In Picturing Medical Progress From Pasteur to Polio, Hansen is interested in “what everybody knew” about medical science and its progress. His medium is the popular image, the sort of drawings and cartoons reproduced by the millions in illustrated newspapers, magazines, and, by the 1940s, comic books. He identifies the publicity surrounding Pasteur's rabies vaccine in 1885 as a key starting point in the depiction of medical science as progressive and tied to images of the laboratory. He ends with Salk and the 1950s, the last years when medicine could be portrayed without caveats about the dangers that could accompany medical progress. This bookending is perhaps too neat; Salk's triumph was sullied within weeks by the Cutter vaccine incident, in which children inadvertently received live polio virus. But Hansen undeniably takes readers back to an era when the names of great physicians were known to every schoolchild and funding for medical research, not coincidentally, flowed abundantly from Congress.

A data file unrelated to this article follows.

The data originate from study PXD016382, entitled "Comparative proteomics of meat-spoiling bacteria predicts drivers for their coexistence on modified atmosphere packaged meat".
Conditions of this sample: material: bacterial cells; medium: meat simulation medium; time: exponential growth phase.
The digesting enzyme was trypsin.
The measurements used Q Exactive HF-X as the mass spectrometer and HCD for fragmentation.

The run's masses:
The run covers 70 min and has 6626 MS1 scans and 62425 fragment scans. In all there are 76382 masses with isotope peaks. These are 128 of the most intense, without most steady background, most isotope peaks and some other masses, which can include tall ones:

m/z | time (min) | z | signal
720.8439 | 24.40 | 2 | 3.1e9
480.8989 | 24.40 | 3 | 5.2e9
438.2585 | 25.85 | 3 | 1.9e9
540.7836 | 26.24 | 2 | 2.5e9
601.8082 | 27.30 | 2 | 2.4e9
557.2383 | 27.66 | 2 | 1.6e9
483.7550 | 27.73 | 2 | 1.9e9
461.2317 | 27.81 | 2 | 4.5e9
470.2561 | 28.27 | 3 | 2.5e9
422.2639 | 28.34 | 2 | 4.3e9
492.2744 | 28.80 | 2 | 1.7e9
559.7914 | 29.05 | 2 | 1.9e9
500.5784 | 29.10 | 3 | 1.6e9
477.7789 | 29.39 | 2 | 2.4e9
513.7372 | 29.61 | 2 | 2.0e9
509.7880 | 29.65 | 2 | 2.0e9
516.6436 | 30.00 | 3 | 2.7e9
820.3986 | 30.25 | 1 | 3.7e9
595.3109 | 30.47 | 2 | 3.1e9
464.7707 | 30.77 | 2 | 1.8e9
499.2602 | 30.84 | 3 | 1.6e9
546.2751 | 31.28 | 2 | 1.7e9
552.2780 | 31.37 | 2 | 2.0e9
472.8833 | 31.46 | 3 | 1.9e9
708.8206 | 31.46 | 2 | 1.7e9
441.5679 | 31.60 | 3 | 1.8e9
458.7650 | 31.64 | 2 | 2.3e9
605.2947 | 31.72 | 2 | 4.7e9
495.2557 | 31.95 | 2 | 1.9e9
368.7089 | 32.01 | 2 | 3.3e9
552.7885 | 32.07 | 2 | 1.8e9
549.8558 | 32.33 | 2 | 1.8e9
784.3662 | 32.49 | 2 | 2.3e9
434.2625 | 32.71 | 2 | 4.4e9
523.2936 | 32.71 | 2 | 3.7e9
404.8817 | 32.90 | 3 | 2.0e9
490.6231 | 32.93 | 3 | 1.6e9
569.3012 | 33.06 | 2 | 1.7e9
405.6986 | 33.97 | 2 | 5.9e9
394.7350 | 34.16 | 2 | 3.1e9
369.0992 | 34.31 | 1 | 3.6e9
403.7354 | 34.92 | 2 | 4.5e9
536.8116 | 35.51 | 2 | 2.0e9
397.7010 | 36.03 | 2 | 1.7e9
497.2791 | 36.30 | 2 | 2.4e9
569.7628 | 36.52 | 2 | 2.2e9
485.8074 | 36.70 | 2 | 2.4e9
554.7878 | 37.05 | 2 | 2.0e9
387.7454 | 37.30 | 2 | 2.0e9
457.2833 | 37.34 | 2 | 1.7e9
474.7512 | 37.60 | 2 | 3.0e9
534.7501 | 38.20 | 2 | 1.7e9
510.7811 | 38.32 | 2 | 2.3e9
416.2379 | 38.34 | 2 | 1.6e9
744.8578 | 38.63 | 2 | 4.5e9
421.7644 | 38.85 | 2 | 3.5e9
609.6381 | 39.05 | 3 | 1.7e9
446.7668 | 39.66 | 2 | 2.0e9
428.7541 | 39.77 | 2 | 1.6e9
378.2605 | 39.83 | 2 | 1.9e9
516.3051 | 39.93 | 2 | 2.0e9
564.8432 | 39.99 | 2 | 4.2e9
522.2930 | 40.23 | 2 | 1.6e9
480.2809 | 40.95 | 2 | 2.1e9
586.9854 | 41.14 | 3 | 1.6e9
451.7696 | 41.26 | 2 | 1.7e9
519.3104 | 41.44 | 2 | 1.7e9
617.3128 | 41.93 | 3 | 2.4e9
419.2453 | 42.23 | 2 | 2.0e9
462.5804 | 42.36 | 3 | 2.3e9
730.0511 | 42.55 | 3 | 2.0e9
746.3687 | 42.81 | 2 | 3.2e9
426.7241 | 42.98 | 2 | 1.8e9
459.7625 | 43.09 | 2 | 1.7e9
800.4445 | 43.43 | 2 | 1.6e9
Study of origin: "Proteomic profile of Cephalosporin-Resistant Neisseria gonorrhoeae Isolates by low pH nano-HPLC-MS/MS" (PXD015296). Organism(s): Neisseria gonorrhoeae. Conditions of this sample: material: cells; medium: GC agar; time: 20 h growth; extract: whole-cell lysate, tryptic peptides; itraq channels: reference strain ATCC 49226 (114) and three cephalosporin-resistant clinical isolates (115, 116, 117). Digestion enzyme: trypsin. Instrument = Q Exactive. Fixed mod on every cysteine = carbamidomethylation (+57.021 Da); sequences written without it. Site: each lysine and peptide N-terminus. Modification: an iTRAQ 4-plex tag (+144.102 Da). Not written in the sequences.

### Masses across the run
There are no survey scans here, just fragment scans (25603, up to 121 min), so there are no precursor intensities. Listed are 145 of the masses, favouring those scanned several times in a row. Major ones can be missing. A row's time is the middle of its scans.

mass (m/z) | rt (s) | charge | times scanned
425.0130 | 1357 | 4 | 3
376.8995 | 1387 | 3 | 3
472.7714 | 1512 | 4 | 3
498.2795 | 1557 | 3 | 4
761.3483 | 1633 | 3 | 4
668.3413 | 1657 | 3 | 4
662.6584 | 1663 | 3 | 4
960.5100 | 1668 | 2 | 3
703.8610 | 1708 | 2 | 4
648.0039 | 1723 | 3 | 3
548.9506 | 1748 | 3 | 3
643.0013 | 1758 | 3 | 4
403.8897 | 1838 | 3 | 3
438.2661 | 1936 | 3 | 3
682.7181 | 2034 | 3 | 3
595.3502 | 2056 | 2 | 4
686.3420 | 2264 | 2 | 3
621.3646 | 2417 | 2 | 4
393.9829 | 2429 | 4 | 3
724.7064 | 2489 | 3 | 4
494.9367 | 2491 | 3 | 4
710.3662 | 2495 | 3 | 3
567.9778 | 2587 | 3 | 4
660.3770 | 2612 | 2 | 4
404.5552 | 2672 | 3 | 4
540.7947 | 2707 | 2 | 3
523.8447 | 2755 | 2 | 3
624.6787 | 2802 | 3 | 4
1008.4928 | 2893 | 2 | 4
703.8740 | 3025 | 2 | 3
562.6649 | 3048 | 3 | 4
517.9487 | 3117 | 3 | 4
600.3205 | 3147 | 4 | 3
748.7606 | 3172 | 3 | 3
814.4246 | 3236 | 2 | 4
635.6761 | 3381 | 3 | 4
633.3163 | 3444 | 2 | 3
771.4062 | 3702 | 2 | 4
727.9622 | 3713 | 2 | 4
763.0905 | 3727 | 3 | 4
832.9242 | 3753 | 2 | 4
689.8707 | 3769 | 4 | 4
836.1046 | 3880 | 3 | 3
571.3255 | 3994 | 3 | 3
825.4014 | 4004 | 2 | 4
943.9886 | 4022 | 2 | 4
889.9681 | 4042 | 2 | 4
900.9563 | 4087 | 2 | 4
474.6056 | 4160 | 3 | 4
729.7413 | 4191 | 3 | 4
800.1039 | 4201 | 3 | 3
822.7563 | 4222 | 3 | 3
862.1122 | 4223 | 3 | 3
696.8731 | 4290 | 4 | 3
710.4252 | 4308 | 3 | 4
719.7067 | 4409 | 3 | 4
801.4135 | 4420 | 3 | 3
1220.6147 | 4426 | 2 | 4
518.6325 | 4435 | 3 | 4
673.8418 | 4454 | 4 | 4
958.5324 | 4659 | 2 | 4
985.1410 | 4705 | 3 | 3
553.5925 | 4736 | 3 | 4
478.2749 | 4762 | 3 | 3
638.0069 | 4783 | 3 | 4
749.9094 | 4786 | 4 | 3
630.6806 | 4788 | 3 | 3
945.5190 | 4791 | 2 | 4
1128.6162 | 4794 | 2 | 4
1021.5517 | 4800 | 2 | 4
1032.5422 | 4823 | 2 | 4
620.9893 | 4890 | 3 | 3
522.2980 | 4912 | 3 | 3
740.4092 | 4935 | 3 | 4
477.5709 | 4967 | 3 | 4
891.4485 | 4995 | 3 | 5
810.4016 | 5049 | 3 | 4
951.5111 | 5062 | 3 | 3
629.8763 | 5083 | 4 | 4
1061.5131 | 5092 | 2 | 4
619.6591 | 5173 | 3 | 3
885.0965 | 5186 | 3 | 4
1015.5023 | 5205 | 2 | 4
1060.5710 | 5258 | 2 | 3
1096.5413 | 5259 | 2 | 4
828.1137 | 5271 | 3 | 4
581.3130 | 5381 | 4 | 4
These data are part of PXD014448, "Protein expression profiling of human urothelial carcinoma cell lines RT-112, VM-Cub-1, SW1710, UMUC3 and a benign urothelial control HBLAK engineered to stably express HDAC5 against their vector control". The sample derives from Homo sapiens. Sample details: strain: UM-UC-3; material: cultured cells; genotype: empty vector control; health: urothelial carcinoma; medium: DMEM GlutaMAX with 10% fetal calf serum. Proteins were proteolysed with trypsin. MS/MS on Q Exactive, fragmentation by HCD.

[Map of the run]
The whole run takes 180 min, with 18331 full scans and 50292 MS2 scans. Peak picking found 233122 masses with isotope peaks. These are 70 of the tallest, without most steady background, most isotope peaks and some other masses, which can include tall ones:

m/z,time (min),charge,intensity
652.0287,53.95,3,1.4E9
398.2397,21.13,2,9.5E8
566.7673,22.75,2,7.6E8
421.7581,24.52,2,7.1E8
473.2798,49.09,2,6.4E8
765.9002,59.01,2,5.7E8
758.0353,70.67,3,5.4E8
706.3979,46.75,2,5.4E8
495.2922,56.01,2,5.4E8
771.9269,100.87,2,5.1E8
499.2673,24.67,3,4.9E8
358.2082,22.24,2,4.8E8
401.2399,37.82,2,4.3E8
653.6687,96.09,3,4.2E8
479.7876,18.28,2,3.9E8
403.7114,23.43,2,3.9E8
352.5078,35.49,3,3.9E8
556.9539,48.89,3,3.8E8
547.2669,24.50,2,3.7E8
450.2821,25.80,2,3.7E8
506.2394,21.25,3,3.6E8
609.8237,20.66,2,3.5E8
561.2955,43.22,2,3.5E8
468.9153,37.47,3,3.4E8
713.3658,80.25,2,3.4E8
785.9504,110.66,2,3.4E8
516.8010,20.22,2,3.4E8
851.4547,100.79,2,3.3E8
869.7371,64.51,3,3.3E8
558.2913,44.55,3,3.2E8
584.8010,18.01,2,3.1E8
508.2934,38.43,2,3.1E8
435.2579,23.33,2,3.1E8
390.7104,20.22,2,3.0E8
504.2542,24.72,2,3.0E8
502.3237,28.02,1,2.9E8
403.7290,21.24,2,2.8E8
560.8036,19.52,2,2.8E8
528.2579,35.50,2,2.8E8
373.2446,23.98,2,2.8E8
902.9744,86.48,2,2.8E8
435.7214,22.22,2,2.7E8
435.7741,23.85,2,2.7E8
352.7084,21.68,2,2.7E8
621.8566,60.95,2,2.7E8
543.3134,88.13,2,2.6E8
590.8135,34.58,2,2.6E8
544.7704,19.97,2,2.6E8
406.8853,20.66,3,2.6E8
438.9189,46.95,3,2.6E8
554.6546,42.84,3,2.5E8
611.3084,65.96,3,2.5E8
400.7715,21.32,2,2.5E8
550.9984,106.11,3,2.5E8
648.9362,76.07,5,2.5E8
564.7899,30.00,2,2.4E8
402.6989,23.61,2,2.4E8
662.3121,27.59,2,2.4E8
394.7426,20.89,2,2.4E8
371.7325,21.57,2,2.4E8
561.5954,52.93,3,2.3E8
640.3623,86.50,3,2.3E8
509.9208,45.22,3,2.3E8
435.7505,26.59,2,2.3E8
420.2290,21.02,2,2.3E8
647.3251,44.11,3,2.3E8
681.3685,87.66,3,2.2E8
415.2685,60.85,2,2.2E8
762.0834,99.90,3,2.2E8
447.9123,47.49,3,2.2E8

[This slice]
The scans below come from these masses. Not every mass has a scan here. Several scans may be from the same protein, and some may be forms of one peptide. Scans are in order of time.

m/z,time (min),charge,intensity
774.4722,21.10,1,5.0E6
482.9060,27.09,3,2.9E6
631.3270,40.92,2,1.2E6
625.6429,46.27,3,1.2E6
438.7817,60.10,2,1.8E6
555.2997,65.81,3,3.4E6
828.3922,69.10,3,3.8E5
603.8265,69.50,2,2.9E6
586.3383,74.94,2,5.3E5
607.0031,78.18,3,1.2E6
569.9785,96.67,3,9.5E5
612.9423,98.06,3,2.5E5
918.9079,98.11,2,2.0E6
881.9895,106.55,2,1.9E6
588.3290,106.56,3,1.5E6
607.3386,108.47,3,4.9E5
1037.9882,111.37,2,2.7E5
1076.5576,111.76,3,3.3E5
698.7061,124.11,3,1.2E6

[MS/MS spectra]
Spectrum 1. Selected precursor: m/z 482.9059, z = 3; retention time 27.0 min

Humphreys M. Picturing Medical Progress From Pasteur to Polio: A History of Mass Media Images and Popular Attitudes in America. JAMA. 2009;302(22):2492–2493. doi:10.1001/jama.2009.1820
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